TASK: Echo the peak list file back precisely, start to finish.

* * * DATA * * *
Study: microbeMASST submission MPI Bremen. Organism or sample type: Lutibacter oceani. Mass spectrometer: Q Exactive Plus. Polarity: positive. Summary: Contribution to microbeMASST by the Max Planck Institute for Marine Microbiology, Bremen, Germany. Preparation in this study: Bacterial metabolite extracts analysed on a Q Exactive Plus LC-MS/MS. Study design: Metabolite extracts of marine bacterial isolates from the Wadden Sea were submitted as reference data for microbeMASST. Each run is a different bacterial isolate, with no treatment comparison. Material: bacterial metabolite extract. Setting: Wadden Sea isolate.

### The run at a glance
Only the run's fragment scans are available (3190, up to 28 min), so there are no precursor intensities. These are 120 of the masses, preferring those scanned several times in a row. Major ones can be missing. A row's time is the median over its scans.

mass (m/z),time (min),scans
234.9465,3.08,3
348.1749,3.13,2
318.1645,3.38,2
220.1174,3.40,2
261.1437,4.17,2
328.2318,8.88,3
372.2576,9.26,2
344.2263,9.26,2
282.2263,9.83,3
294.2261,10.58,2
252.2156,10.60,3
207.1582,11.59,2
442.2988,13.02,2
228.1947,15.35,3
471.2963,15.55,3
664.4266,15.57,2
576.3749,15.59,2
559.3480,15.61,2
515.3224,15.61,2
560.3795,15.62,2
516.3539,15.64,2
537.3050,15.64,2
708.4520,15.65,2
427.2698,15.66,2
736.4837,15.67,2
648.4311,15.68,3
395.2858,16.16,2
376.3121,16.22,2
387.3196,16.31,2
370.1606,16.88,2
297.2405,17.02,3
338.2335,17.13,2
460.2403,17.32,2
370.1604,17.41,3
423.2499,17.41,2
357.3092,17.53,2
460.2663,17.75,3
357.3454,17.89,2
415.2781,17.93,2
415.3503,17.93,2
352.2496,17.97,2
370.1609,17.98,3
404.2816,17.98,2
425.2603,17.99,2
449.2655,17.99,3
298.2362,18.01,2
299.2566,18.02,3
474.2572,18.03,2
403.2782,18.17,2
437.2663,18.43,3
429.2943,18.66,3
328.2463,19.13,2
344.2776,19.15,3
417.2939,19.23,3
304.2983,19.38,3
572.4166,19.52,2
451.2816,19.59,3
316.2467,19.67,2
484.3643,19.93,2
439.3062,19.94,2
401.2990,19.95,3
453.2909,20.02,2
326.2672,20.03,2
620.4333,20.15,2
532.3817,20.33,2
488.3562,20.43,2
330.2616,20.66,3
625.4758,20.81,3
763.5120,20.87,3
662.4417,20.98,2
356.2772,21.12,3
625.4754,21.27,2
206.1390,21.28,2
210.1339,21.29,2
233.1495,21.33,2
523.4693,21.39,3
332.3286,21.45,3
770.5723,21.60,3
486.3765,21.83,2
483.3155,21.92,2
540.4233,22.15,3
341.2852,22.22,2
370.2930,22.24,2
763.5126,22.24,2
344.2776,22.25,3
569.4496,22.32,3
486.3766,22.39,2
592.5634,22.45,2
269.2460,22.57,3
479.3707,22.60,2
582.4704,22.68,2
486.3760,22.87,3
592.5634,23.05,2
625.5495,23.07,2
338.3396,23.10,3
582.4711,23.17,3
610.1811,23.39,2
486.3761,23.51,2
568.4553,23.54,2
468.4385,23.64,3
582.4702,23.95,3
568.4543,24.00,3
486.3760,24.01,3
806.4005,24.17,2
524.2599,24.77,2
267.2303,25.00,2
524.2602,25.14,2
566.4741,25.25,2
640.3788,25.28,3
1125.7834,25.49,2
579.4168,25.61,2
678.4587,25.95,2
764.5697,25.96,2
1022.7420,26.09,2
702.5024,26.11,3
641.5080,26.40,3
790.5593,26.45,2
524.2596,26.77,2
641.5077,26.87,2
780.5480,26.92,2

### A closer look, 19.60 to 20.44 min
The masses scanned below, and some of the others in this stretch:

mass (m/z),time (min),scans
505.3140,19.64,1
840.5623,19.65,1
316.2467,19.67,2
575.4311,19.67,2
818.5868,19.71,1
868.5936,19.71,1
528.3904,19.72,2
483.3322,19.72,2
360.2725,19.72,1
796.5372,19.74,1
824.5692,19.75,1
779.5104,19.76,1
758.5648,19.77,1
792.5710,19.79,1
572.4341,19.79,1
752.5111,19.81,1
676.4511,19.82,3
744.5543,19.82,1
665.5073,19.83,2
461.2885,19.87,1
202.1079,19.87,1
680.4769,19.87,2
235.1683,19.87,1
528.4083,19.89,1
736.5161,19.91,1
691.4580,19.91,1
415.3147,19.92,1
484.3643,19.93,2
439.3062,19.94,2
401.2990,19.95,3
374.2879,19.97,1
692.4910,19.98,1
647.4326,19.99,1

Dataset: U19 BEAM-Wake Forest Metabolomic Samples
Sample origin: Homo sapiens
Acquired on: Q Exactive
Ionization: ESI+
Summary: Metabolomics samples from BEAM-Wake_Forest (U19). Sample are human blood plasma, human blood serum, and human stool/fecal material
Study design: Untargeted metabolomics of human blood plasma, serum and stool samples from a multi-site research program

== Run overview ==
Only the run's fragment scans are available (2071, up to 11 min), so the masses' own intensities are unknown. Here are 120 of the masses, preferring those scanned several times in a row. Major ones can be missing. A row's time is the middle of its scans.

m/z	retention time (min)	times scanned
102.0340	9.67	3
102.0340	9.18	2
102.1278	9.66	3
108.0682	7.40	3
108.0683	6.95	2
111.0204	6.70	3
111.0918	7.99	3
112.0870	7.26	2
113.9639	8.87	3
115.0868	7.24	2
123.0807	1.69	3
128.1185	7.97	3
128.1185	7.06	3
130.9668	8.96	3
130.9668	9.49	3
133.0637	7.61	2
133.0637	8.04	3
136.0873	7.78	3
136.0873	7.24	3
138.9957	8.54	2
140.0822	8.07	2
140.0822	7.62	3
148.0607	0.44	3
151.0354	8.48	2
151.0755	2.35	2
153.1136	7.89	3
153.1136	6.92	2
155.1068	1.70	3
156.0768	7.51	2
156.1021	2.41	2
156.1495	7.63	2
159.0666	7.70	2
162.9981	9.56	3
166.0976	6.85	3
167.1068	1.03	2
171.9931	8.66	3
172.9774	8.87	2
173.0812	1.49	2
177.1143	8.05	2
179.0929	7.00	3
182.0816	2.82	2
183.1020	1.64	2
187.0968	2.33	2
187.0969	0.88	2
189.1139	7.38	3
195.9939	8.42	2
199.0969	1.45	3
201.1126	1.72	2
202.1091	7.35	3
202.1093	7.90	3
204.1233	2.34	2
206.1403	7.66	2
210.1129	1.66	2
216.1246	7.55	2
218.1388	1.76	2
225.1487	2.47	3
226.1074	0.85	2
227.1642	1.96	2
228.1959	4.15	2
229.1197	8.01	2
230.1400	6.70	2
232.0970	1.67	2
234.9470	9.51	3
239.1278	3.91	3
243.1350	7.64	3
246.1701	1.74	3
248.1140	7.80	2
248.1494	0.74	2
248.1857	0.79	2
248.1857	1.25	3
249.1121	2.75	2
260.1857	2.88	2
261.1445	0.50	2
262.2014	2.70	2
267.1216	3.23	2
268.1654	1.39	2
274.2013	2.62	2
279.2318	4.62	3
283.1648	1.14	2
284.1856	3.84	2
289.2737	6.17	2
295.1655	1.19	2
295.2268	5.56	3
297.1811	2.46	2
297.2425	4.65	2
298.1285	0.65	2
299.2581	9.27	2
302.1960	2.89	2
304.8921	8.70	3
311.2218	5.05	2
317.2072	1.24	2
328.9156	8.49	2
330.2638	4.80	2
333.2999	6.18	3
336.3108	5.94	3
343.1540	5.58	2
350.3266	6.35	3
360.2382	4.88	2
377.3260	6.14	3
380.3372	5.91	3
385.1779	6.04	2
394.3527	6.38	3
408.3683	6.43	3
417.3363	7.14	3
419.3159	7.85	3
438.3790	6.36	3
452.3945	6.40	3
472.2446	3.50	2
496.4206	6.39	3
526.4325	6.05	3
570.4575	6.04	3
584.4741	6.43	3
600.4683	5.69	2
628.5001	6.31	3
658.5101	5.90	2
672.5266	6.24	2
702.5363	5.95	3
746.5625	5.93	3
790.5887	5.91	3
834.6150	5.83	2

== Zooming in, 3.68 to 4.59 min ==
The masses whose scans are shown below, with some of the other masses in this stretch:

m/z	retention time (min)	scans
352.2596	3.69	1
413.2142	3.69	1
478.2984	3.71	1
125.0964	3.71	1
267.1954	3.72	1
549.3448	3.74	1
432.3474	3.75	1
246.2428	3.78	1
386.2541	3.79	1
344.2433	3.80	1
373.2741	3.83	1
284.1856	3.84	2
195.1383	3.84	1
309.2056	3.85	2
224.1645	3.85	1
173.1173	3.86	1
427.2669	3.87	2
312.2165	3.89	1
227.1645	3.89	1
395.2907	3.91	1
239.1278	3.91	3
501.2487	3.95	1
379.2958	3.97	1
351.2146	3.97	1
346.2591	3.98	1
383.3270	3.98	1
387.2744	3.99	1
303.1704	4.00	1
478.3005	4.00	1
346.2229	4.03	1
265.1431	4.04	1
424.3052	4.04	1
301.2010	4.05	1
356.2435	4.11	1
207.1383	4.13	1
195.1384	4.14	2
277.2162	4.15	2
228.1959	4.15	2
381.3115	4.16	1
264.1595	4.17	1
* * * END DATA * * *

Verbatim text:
Study: microbeMASST submission MPI Bremen. Organism or sample type: Lutibacter oceani. Mass spectrometer: Q Exactive Plus. Polarity: positive. Summary: Contribution to microbeMASST by the Max Planck Institute for Marine Microbiology, Bremen, Germany. Preparation in this study: Bacterial metabolite extracts analysed on a Q Exactive Plus LC-MS/MS. Study design: Metabolite extracts of marine bacterial isolates from the Wadden Sea were submitted as reference data for microbeMASST. Each run is a different bacterial isolate, with no treatment comparison. Material: bacterial metabolite extract. Setting: Wadden Sea isolate.

### The run at a glance
Only the run's fragment scans are available (3190, up to 28 min), so there are no precursor intensities. These are 120 of the masses, preferring those scanned several times in a row. Major ones can be missing. A row's time is the median over its scans.

mass (m/z),time (min),scans
234.9465,3.08,3
348.1749,3.13,2
318.1645,3.38,2
220.1174,3.40,2
261.1437,4.17,2
328.2318,8.88,3
372.2576,9.26,2
344.2263,9.26,2
282.2263,9.83,3
294.2261,10.58,2
252.2156,10.60,3
207.1582,11.59,2
442.2988,13.02,2
228.1947,15.35,3
471.2963,15.55,3
664.4266,15.57,2
576.3749,15.59,2
559.3480,15.61,2
515.3224,15.61,2
560.3795,15.62,2
516.3539,15.64,2
537.3050,15.64,2
708.4520,15.65,2
427.2698,15.66,2
736.4837,15.67,2
648.4311,15.68,3
395.2858,16.16,2
376.3121,16.22,2
387.3196,16.31,2
370.1606,16.88,2
297.2405,17.02,3
338.2335,17.13,2
460.2403,17.32,2
370.1604,17.41,3
423.2499,17.41,2
357.3092,17.53,2
460.2663,17.75,3
357.3454,17.89,2
415.2781,17.93,2
415.3503,17.93,2
352.2496,17.97,2
370.1609,17.98,3
404.2816,17.98,2
425.2603,17.99,2
449.2655,17.99,3
298.2362,18.01,2
299.2566,18.02,3
474.2572,18.03,2
403.2782,18.17,2
437.2663,18.43,3
429.2943,18.66,3
328.2463,19.13,2
344.2776,19.15,3
417.2939,19.23,3
304.2983,19.38,3
572.4166,19.52,2
451.2816,19.59,3
316.2467,19.67,2
484.3643,19.93,2
439.3062,19.94,2
401.2990,19.95,3
453.2909,20.02,2
326.2672,20.03,2
620.4333,20.15,2
532.3817,20.33,2
488.3562,20.43,2
330.2616,20.66,3
625.4758,20.81,3
763.5120,20.87,3
662.4417,20.98,2
356.2772,21.12,3
625.4754,21.27,2
206.1390,21.28,2
210.1339,21.29,2
233.1495,21.33,2
523.4693,21.39,3
332.3286,21.45,3
770.5723,21.60,3
486.3765,21.83,2
483.3155,21.92,2
540.4233,22.15,3
341.2852,22.22,2
370.2930,22.24,2
763.5126,22.24,2
344.2776,22.25,3
569.4496,22.32,3
486.3766,22.39,2
592.5634,22.45,2
269.2460,22.57,3
479.3707,22.60,2
582.4704,22.68,2
486.3760,22.87,3
592.5634,23.05,2
625.5495,23.07,2
338.3396,23.10,3
582.4711,23.17,3
610.1811,23.39,2
486.3761,23.51,2
568.4553,23.54,2
468.4385,23.64,3
582.4702,23.95,3
568.4543,24.00,3
486.3760,24.01,3
806.4005,24.17,2
524.2599,24.77,2
267.2303,25.00,2
524.2602,25.14,2
566.4741,25.25,2
640.3788,25.28,3
1125.7834,25.49,2
579.4168,25.61,2
678.4587,25.95,2
764.5697,25.96,2
1022.7420,26.09,2
702.5024,26.11,3
641.5080,26.40,3
790.5593,26.45,2
524.2596,26.77,2
641.5077,26.87,2
780.5480,26.92,2

### A closer look, 19.60 to 20.44 min
The masses scanned below, and some of the others in this stretch:

mass (m/z),time (min),scans
505.3140,19.64,1
840.5623,19.65,1
316.2467,19.67,2
575.4311,19.67,2
818.5868,19.71,1
868.5936,19.71,1
528.3904,19.72,2
483.3322,19.72,2
360.2725,19.72,1
796.5372,19.74,1
824.5692,19.75,1
779.5104,19.76,1
758.5648,19.77,1
792.5710,19.79,1
572.4341,19.79,1
752.5111,19.81,1
676.4511,19.82,3
744.5543,19.82,1
665.5073,19.83,2
461.2885,19.87,1
202.1079,19.87,1
680.4769,19.87,2
235.1683,19.87,1
528.4083,19.89,1
736.5161,19.91,1
691.4580,19.91,1
415.3147,19.92,1
484.3643,19.93,2
439.3062,19.94,2
401.2990,19.95,3
374.2879,19.97,1
692.4910,19.98,1
647.4326,19.99,1

Dataset: U19 BEAM-Wake Forest Metabolomic Samples
Sample origin: Homo sapiens
Acquired on: Q Exactive
Ionization: ESI+
Summary: Metabolomics samples from BEAM-Wake_Forest (U19). Sample are human blood plasma, human blood serum, and human stool/fecal material
Study design: Untargeted metabolomics of human blood plasma, serum and stool samples from a multi-site research program

== Run overview ==
Only the run's fragment scans are available (2071, up to 11 min), so the masses' own intensities are unknown. Here are 120 of the masses, preferring those scanned several times in a row. Major ones can be missing. A row's time is the middle of its scans.

m/z	retention time (min)	times scanned
102.0340	9.67	3
102.0340	9.18	2
102.1278	9.66	3
108.0682	7.40	3
108.0683	6.95	2
111.0204	6.70	3
111.0918	7.99	3
112.0870	7.26	2
113.9639	8.87	3
115.0868	7.24	2
123.0807	1.69	3
128.1185	7.97	3
128.1185	7.06	3
130.9668	8.96	3
130.9668	9.49	3
133.0637	7.61	2
133.0637	8.04	3
136.0873	7.78	3
136.0873	7.24	3
138.9957	8.54	2
140.0822	8.07	2
140.0822	7.62	3
148.0607	0.44	3
151.0354	8.48	2
151.0755	2.35	2
153.1136	7.89	3
153.1136	6.92	2
155.1068	1.70	3
156.0768	7.51	2
156.1021	2.41	2
156.1495	7.63	2
159.0666	7.70	2
162.9981	9.56	3
166.0976	6.85	3
167.1068	1.03	2
171.9931	8.66	3
172.9774	8.87	2
173.0812	1.49	2
177.1143	8.05	2
179.0929	7.00	3
182.0816	2.82	2
183.1020	1.64	2
187.0968	2.33	2
187.0969	0.88	2
189.1139	7.38	3
195.9939	8.42	2
199.0969	1.45	3
201.1126	1.72	2
202.1091	7.35	3
202.1093	7.90	3
204.1233	2.34	2
206.1403	7.66	2
210.1129	1.66	2
216.1246	7.55	2
218.1388	1.76	2
225.1487	2.47	3
226.1074	0.85	2
227.1642	1.96	2
228.1959	4.15	2
229.1197	8.01	2
230.1400	6.70	2
232.0970	1.67	2
234.9470	9.51	3
239.1278	3.91	3
243.1350	7.64	3
246.1701	1.74	3
248.1140	7.80	2
248.1494	0.74	2
248.1857	0.79	2
248.1857	1.25	3
249.1121	2.75	2
260.1857	2.88	2
261.1445	0.50	2
262.2014	2.70	2
267.1216	3.23	2
268.1654	1.39	2
274.2013	2.62	2
279.2318	4.62	3
283.1648	1.14	2
284.1856	3.84	2
289.2737	6.17	2
295.1655	1.19	2
295.2268	5.56	3
297.1811	2.46	2
297.2425	4.65	2
298.1285	0.65	2
299.2581	9.27	2
302.1960	2.89	2
304.8921	8.70	3
311.2218	5.05	2
317.2072	1.24	2
328.9156	8.49	2
330.2638	4.80	2
333.2999	6.18	3
336.3108	5.94	3
343.1540	5.58	2
350.3266	6.35	3
360.2382	4.88	2
377.3260	6.14	3
380.3372	5.91	3
385.1779	6.04	2
394.3527	6.38	3
408.3683	6.43	3
417.3363	7.14	3
419.3159	7.85	3
438.3790	6.36	3
452.3945	6.40	3
472.2446	3.50	2
496.4206	6.39	3
526.4325	6.05	3
570.4575	6.04	3
584.4741	6.43	3
600.4683	5.69	2
628.5001	6.31	3
658.5101	5.90	2
672.5266	6.24	2
702.5363	5.95	3
746.5625	5.93	3
790.5887	5.91	3
834.6150	5.83	2

== Zooming in, 3.68 to 4.59 min ==
The masses whose scans are shown below, with some of the other masses in this stretch:

m/z	retention time (min)	scans
352.2596	3.69	1
413.2142	3.69	1
478.2984	3.71	1
125.0964	3.71	1
267.1954	3.72	1
549.3448	3.74	1
432.3474	3.75	1
246.2428	3.78	1
386.2541	3.79	1
344.2433	3.80	1
373.2741	3.83	1
284.1856	3.84	2
195.1383	3.84	1
309.2056	3.85	2
224.1645	3.85	1
173.1173	3.86	1
427.2669	3.87	2
312.2165	3.89	1
227.1645	3.89	1
395.2907	3.91	1
239.1278	3.91	3
501.2487	3.95	1
379.2958	3.97	1
351.2146	3.97	1
346.2591	3.98	1
383.3270	3.98	1
387.2744	3.99	1
303.1704	4.00	1
478.3005	4.00	1
346.2229	4.03	1
265.1431	4.04	1
424.3052	4.04	1
301.2010	4.05	1
356.2435	4.11	1
207.1383	4.13	1
195.1384	4.14	2
277.2162	4.15	2
228.1959	4.15	2
381.3115	4.16	1
264.1595	4.17	1